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Laos - Luang Prabang

LAOS | Thursday, 31 December 2009 | Views [543]

Luang Prabang

As evening approached, we arrived in Luang Prabang.  We said goodbye to our travel companions of the last few days and settled into Philaylack Guest House (recommended by a couple of Aussie ladies in Nong Khiaw) then went for Christmas Dinner at the Coconut Sunset Restaurant.  The name is as it is, an outdoor restaurant under the coconut trees offering a superb sunset view over the Mekong.  We had sticky rice with vegetables and shrimp plus a glass of wine.

Luang Prabang is quite touristy and prices are reflected in their new found industry.  We are paying 150,000 kip a night!!  (7600 kip per dollar)  Albeit, we have a very nice big room with private bath an air conditioning, it is by no means the 60,000-80,000 kip we have grown accustomed to.  One can still find noodle soup for breakfast, lunch and dinner for 7000-12000 kip, but a full North American breakfast of scrambled or boiled egg, toast, fruit and coffee will run you 35,000 kip!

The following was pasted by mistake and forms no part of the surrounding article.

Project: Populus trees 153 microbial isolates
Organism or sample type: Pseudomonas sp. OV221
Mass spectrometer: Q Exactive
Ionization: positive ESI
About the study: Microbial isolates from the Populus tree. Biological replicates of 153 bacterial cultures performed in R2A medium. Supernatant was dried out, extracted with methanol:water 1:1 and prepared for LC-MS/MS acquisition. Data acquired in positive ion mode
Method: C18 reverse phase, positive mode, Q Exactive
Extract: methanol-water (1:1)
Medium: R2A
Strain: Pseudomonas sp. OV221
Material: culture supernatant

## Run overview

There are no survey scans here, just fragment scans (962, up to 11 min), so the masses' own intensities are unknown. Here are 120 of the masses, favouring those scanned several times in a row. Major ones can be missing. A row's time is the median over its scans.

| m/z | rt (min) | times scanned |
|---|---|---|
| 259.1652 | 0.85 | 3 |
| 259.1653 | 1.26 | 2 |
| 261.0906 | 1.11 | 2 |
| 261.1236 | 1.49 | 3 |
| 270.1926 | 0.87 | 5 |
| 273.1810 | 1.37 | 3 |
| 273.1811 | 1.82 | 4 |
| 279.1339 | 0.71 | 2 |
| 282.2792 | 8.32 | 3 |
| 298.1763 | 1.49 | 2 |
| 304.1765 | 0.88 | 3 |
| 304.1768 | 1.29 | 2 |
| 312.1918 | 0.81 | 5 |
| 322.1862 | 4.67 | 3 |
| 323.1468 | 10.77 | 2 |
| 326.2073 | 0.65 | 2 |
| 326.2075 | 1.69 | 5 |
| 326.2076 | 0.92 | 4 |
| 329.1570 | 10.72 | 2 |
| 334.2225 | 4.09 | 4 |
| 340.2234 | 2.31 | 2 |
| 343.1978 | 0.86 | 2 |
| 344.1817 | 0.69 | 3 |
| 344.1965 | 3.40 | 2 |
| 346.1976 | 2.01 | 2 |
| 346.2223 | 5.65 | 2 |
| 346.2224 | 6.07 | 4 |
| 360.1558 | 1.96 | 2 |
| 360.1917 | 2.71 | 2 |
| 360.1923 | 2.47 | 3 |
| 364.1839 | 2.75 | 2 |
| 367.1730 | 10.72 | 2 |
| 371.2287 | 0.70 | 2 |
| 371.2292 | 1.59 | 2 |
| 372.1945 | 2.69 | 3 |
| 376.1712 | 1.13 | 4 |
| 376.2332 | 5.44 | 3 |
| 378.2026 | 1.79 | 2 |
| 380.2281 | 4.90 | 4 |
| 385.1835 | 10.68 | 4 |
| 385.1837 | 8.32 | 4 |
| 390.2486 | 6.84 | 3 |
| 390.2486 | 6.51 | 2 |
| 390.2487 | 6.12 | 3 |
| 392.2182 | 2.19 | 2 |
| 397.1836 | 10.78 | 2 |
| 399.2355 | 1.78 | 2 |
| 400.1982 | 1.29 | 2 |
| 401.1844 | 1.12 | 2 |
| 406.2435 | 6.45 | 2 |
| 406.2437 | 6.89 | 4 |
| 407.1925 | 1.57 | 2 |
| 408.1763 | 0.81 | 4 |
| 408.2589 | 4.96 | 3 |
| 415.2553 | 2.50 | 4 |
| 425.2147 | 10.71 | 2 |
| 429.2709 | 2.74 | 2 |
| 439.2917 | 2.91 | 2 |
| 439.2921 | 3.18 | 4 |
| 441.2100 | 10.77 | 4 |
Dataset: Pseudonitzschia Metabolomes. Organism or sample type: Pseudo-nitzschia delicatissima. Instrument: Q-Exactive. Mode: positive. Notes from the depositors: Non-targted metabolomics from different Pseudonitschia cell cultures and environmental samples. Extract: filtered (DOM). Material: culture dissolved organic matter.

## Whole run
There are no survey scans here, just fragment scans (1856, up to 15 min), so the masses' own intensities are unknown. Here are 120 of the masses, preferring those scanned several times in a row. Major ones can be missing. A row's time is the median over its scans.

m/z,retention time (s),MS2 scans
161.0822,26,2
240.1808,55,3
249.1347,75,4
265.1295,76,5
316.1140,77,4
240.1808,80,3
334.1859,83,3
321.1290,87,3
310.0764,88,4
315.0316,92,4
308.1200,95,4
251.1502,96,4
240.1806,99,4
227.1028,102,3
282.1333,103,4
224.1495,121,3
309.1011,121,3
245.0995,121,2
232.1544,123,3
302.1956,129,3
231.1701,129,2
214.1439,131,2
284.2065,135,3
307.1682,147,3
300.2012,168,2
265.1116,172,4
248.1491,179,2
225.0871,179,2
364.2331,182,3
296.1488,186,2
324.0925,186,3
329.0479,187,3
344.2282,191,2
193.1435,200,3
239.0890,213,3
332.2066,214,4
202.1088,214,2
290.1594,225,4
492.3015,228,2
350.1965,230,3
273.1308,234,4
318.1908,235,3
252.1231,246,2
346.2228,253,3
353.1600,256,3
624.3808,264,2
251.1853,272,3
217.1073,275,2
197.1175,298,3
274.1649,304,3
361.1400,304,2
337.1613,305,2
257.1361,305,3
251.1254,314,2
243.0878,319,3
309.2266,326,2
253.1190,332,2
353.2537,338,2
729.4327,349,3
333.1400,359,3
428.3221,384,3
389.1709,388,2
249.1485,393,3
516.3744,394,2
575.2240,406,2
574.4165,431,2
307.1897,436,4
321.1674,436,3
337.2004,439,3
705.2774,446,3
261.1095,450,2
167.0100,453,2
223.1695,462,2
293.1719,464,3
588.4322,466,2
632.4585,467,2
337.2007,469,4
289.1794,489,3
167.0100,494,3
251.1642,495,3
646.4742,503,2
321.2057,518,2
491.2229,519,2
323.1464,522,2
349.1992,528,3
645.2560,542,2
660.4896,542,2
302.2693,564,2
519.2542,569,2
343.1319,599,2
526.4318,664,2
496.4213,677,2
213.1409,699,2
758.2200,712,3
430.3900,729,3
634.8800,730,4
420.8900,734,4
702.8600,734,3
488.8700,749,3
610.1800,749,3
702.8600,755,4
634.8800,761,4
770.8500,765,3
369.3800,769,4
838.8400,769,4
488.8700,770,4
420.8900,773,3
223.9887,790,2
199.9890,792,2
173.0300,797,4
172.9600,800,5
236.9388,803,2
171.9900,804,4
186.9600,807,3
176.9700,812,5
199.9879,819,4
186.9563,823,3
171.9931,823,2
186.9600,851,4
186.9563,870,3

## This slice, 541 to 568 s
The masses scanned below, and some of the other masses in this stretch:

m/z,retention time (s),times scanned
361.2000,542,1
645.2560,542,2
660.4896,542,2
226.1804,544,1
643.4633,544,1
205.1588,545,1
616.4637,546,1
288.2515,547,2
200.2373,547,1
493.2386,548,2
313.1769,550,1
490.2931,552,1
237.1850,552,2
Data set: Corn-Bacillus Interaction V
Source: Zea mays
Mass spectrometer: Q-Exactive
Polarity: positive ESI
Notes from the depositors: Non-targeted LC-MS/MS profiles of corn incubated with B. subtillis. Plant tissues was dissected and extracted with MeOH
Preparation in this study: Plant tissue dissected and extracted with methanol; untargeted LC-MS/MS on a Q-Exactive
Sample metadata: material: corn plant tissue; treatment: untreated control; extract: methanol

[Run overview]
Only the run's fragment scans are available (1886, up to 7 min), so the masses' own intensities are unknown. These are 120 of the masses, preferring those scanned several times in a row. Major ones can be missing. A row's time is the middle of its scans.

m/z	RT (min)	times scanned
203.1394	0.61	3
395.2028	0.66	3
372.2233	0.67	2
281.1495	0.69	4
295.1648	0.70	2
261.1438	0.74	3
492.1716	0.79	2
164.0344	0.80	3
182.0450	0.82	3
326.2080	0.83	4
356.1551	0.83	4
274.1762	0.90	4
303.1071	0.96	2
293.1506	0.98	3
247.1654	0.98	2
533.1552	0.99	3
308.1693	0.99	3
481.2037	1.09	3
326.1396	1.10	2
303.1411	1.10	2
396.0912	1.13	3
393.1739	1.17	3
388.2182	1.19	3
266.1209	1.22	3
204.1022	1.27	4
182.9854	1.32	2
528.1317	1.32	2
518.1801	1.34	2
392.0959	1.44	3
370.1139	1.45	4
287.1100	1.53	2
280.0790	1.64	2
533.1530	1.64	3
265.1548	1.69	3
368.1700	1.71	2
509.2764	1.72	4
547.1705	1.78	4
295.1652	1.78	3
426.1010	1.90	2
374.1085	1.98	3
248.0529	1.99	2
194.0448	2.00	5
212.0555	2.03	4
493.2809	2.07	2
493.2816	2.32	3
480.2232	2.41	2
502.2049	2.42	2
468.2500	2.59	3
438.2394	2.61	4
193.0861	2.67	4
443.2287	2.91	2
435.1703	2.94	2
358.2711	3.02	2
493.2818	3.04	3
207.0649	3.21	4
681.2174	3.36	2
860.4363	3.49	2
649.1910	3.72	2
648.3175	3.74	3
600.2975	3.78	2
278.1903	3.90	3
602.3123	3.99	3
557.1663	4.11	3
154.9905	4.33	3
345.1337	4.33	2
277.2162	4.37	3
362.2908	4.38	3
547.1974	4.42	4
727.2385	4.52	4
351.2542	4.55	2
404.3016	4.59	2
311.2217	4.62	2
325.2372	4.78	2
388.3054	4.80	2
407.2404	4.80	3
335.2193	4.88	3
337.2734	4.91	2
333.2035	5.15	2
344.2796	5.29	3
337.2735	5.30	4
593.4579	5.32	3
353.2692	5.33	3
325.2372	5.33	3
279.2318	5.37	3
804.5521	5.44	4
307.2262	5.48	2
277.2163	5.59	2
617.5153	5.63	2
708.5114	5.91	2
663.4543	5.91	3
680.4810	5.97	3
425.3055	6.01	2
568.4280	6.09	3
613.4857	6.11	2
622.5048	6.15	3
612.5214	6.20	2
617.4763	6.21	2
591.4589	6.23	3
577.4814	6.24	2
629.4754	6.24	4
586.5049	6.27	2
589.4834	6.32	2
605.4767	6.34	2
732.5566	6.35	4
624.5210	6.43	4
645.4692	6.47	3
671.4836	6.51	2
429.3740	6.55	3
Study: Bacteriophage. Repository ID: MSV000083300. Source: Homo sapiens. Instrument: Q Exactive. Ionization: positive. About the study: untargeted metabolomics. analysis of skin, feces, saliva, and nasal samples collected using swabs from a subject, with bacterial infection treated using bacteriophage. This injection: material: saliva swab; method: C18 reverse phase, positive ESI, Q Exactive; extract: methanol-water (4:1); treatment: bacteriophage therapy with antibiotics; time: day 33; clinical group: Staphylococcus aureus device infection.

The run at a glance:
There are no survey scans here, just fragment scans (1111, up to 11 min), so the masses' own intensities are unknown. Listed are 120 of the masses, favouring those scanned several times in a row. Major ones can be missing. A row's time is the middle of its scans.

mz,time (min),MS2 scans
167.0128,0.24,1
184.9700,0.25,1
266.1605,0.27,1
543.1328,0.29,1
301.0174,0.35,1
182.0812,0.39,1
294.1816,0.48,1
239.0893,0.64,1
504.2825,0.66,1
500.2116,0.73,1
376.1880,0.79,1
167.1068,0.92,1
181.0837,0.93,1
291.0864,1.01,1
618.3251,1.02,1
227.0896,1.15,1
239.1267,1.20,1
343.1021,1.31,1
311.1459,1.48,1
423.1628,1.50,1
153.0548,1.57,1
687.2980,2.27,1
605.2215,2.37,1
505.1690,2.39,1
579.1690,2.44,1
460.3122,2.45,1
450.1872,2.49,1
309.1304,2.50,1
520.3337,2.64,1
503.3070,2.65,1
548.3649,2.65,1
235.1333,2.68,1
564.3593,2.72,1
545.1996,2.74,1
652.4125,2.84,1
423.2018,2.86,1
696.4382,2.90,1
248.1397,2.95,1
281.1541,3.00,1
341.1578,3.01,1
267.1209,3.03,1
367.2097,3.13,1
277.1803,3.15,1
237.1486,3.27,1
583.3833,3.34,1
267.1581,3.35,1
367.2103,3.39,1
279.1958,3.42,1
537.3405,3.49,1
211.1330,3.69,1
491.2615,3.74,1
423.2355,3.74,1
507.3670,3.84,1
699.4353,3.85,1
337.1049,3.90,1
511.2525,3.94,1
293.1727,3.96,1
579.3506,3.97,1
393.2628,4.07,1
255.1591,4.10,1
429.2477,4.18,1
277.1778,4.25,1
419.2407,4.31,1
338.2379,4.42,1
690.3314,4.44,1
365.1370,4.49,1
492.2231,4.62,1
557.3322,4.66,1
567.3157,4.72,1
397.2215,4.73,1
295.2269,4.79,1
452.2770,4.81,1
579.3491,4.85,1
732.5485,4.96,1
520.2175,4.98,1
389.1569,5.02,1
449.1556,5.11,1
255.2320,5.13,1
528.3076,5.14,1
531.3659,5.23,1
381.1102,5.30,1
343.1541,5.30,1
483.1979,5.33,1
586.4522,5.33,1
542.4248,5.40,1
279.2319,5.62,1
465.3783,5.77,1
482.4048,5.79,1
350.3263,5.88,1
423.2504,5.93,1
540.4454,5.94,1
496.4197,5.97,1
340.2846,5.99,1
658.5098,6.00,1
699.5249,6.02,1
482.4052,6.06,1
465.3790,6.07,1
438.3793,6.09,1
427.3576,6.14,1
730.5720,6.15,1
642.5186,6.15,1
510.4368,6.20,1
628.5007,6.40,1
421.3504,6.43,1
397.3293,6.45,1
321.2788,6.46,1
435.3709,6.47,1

We went to the Ballet the second night here.  It was the story of some princess who was abducted and the monkey king saved her life.  The men were dressed up with colorful masks looking like monkeys, dragons, and other assorted demon or hero looking characters, with savage teeth and tusks.  The women wore the long sarong-type dresses, donned with glistening sequins, and golden head dress.  They did many dances but the most impressive was when 18 of them formed 3 rows and swayed back and forth while their arms, hands and fingers did the dancing.  The three rows were perpendicular to the audience and one could really appreciate the timing and practice and elegance that went into them moving as one.  The Monkey King character climbed and blended with the fake tree while still making you aware that he was there by jumping about to different parts of the tree and frantically and frequently scratching himself like a monkey.  All in all it was a great performance.

We also went to the National Museum, which used to be the King’s residence until his arrest and incarceration in a northern cave in 1975 when Laos became communist.  It was basically he and his family’s personal effects on display.  The mansion was wonderfully decorated with wall murals made of coloured glass. There were even bits of colour glass to create facial expressions, so tiny, so intricate. We don’t know what remains of the King or his family.  That is a question we still need to find the answer to.